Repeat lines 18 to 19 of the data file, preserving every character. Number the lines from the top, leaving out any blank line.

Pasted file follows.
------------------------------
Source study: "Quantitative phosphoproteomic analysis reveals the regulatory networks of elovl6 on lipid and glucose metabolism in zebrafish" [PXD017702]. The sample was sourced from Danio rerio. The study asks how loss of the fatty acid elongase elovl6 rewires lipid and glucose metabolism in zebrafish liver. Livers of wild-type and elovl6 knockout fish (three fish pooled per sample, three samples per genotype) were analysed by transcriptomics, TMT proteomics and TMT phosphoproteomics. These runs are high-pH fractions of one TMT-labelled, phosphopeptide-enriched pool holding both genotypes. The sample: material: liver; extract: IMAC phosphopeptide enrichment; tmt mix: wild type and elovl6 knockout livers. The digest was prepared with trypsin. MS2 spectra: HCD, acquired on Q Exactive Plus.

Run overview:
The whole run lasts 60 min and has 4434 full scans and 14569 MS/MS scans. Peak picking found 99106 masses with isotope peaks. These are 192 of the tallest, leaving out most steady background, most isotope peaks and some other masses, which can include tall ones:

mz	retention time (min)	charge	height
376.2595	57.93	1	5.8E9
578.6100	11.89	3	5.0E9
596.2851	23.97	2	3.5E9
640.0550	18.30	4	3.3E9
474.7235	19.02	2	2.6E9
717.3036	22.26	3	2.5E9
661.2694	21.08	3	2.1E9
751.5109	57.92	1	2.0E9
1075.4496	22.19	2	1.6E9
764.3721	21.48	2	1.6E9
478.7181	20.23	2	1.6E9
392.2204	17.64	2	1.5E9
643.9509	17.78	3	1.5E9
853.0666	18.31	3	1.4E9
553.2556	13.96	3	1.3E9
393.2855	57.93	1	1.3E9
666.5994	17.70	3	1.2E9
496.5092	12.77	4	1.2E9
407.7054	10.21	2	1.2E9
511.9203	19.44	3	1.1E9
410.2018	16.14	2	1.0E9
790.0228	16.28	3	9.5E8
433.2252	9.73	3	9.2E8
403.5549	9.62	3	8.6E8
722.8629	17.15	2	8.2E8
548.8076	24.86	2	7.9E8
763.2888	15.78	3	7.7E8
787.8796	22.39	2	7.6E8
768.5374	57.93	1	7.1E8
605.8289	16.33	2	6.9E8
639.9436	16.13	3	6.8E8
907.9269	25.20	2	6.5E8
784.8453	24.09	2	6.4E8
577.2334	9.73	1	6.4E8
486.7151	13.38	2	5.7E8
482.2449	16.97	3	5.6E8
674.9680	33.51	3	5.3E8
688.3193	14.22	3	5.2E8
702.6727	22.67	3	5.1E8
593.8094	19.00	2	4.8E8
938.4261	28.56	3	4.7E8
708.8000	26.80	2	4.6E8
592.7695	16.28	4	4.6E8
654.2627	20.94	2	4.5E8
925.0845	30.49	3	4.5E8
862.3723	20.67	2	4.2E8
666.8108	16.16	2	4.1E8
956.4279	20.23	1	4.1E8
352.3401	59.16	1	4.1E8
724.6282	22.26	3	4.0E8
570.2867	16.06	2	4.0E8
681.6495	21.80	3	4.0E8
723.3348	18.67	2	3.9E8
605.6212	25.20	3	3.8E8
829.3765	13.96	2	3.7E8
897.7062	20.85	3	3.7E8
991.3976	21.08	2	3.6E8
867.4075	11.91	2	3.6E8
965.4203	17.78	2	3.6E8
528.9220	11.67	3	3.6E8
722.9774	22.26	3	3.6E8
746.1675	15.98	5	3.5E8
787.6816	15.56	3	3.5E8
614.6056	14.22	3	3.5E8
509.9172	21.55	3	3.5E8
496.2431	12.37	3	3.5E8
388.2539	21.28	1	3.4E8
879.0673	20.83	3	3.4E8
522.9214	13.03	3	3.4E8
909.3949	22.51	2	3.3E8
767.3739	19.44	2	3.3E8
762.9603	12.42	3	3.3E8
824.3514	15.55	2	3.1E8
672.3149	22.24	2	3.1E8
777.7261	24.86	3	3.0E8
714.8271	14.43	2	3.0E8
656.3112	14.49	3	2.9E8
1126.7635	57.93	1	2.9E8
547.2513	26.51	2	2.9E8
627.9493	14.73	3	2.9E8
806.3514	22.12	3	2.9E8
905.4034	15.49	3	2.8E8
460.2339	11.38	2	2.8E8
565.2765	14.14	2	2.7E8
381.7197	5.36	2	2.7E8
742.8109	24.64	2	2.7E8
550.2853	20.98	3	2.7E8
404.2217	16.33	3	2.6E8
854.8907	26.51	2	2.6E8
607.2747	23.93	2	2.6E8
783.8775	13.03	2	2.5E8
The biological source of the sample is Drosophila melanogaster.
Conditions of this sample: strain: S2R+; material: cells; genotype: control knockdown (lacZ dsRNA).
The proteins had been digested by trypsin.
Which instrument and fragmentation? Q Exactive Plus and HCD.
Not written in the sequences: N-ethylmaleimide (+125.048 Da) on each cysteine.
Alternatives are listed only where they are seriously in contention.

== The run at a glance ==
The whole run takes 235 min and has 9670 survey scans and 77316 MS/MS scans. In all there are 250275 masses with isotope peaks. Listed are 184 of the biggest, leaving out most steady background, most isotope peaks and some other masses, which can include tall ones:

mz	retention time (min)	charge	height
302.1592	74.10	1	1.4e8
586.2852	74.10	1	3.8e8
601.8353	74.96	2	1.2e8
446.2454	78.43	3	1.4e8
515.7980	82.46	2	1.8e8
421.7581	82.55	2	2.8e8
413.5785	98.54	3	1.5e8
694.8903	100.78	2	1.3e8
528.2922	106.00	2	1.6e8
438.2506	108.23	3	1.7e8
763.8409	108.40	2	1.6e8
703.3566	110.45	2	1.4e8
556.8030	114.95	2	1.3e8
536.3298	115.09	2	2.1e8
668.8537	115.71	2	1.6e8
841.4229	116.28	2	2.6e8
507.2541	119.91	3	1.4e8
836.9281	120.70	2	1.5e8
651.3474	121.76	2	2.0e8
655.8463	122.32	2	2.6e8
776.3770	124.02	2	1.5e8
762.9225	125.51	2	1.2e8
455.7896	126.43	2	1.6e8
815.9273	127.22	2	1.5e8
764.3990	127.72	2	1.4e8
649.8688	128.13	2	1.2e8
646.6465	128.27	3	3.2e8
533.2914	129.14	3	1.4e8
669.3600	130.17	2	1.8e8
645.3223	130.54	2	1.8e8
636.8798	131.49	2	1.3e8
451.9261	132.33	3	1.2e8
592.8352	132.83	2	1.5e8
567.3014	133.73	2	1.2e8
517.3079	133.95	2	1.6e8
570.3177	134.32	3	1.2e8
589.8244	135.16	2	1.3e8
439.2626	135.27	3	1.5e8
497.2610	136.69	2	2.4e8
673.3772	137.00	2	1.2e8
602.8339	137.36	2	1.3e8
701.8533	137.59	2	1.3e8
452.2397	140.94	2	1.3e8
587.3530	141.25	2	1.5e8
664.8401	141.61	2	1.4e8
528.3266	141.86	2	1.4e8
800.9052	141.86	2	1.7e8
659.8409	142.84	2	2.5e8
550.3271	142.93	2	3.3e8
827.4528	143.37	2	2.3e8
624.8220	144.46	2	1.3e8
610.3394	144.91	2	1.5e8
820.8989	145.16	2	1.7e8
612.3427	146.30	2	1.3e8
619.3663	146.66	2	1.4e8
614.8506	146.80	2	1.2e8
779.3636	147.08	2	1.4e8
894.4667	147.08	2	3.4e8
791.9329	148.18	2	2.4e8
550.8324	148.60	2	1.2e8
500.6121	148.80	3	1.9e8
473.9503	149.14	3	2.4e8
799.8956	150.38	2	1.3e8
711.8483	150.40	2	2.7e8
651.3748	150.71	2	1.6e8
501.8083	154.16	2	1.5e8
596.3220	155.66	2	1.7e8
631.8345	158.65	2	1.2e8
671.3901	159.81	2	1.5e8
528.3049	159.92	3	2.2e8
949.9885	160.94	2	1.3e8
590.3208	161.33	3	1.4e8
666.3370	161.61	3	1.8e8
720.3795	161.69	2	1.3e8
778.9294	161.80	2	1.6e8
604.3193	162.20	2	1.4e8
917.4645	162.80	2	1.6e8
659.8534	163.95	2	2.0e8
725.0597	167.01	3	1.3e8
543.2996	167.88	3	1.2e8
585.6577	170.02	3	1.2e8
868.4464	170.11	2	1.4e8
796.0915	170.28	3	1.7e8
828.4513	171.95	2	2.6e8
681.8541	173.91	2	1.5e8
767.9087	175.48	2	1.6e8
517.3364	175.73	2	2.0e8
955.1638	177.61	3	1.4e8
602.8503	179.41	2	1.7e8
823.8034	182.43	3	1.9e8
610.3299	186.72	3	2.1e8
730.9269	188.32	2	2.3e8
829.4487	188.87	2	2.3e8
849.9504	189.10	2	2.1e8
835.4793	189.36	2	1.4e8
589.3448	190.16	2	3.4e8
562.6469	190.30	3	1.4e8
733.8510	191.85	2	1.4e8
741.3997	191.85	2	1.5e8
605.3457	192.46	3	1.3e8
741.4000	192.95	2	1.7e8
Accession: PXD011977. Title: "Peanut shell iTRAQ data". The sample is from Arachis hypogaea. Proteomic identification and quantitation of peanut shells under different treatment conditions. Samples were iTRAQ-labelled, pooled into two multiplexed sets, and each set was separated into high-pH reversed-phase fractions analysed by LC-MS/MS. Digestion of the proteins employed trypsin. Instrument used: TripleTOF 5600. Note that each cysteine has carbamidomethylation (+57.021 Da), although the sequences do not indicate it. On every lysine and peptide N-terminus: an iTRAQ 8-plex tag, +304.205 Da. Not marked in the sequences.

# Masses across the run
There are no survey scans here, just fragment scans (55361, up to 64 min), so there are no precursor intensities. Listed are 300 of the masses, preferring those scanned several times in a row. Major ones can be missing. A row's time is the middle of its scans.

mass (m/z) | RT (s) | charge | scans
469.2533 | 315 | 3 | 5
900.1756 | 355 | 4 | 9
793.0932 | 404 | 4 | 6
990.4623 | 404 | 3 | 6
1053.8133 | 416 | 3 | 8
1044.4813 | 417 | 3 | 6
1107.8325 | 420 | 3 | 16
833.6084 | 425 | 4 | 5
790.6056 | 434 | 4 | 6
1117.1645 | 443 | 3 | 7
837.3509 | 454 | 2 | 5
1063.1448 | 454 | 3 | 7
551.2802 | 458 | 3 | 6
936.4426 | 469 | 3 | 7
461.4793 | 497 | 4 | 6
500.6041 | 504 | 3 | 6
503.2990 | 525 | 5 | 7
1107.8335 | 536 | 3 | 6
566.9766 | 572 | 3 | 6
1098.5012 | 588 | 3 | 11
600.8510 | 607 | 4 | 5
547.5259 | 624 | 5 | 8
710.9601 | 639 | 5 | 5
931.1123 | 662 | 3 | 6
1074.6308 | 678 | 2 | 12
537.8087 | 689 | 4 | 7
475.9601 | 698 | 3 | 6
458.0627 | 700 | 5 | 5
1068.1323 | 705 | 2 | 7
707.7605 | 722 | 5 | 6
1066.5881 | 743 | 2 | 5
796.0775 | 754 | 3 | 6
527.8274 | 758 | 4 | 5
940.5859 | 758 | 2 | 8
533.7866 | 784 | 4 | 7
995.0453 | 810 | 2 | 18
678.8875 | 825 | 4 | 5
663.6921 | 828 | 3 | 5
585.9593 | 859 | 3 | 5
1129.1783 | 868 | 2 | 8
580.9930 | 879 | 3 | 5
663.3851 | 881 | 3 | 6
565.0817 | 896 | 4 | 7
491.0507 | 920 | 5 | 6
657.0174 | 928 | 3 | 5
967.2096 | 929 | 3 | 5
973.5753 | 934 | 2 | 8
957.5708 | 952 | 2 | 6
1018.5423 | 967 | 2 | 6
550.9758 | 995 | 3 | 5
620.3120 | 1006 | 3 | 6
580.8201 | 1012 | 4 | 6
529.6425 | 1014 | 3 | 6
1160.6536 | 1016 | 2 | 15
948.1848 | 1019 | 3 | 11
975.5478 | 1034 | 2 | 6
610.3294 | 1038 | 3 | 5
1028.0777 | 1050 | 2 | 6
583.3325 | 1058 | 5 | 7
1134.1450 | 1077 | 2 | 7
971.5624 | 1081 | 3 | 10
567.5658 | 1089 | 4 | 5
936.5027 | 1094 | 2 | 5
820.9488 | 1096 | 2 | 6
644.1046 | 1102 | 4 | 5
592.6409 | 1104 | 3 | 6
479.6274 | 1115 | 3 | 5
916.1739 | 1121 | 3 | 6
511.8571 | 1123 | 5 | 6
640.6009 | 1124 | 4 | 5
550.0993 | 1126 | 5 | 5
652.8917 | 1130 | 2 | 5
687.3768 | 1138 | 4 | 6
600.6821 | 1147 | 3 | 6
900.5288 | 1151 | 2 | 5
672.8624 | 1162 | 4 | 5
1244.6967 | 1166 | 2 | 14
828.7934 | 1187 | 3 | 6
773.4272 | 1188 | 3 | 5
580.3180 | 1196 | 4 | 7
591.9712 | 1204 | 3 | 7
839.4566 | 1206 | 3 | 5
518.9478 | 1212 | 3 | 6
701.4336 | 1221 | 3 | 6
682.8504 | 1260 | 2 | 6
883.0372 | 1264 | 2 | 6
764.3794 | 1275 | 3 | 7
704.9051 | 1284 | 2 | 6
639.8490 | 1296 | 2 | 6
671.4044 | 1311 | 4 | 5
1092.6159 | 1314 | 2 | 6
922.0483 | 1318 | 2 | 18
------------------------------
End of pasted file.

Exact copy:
853.0666	18.31	3	1.4E9
553.2556	13.96	3	1.3E9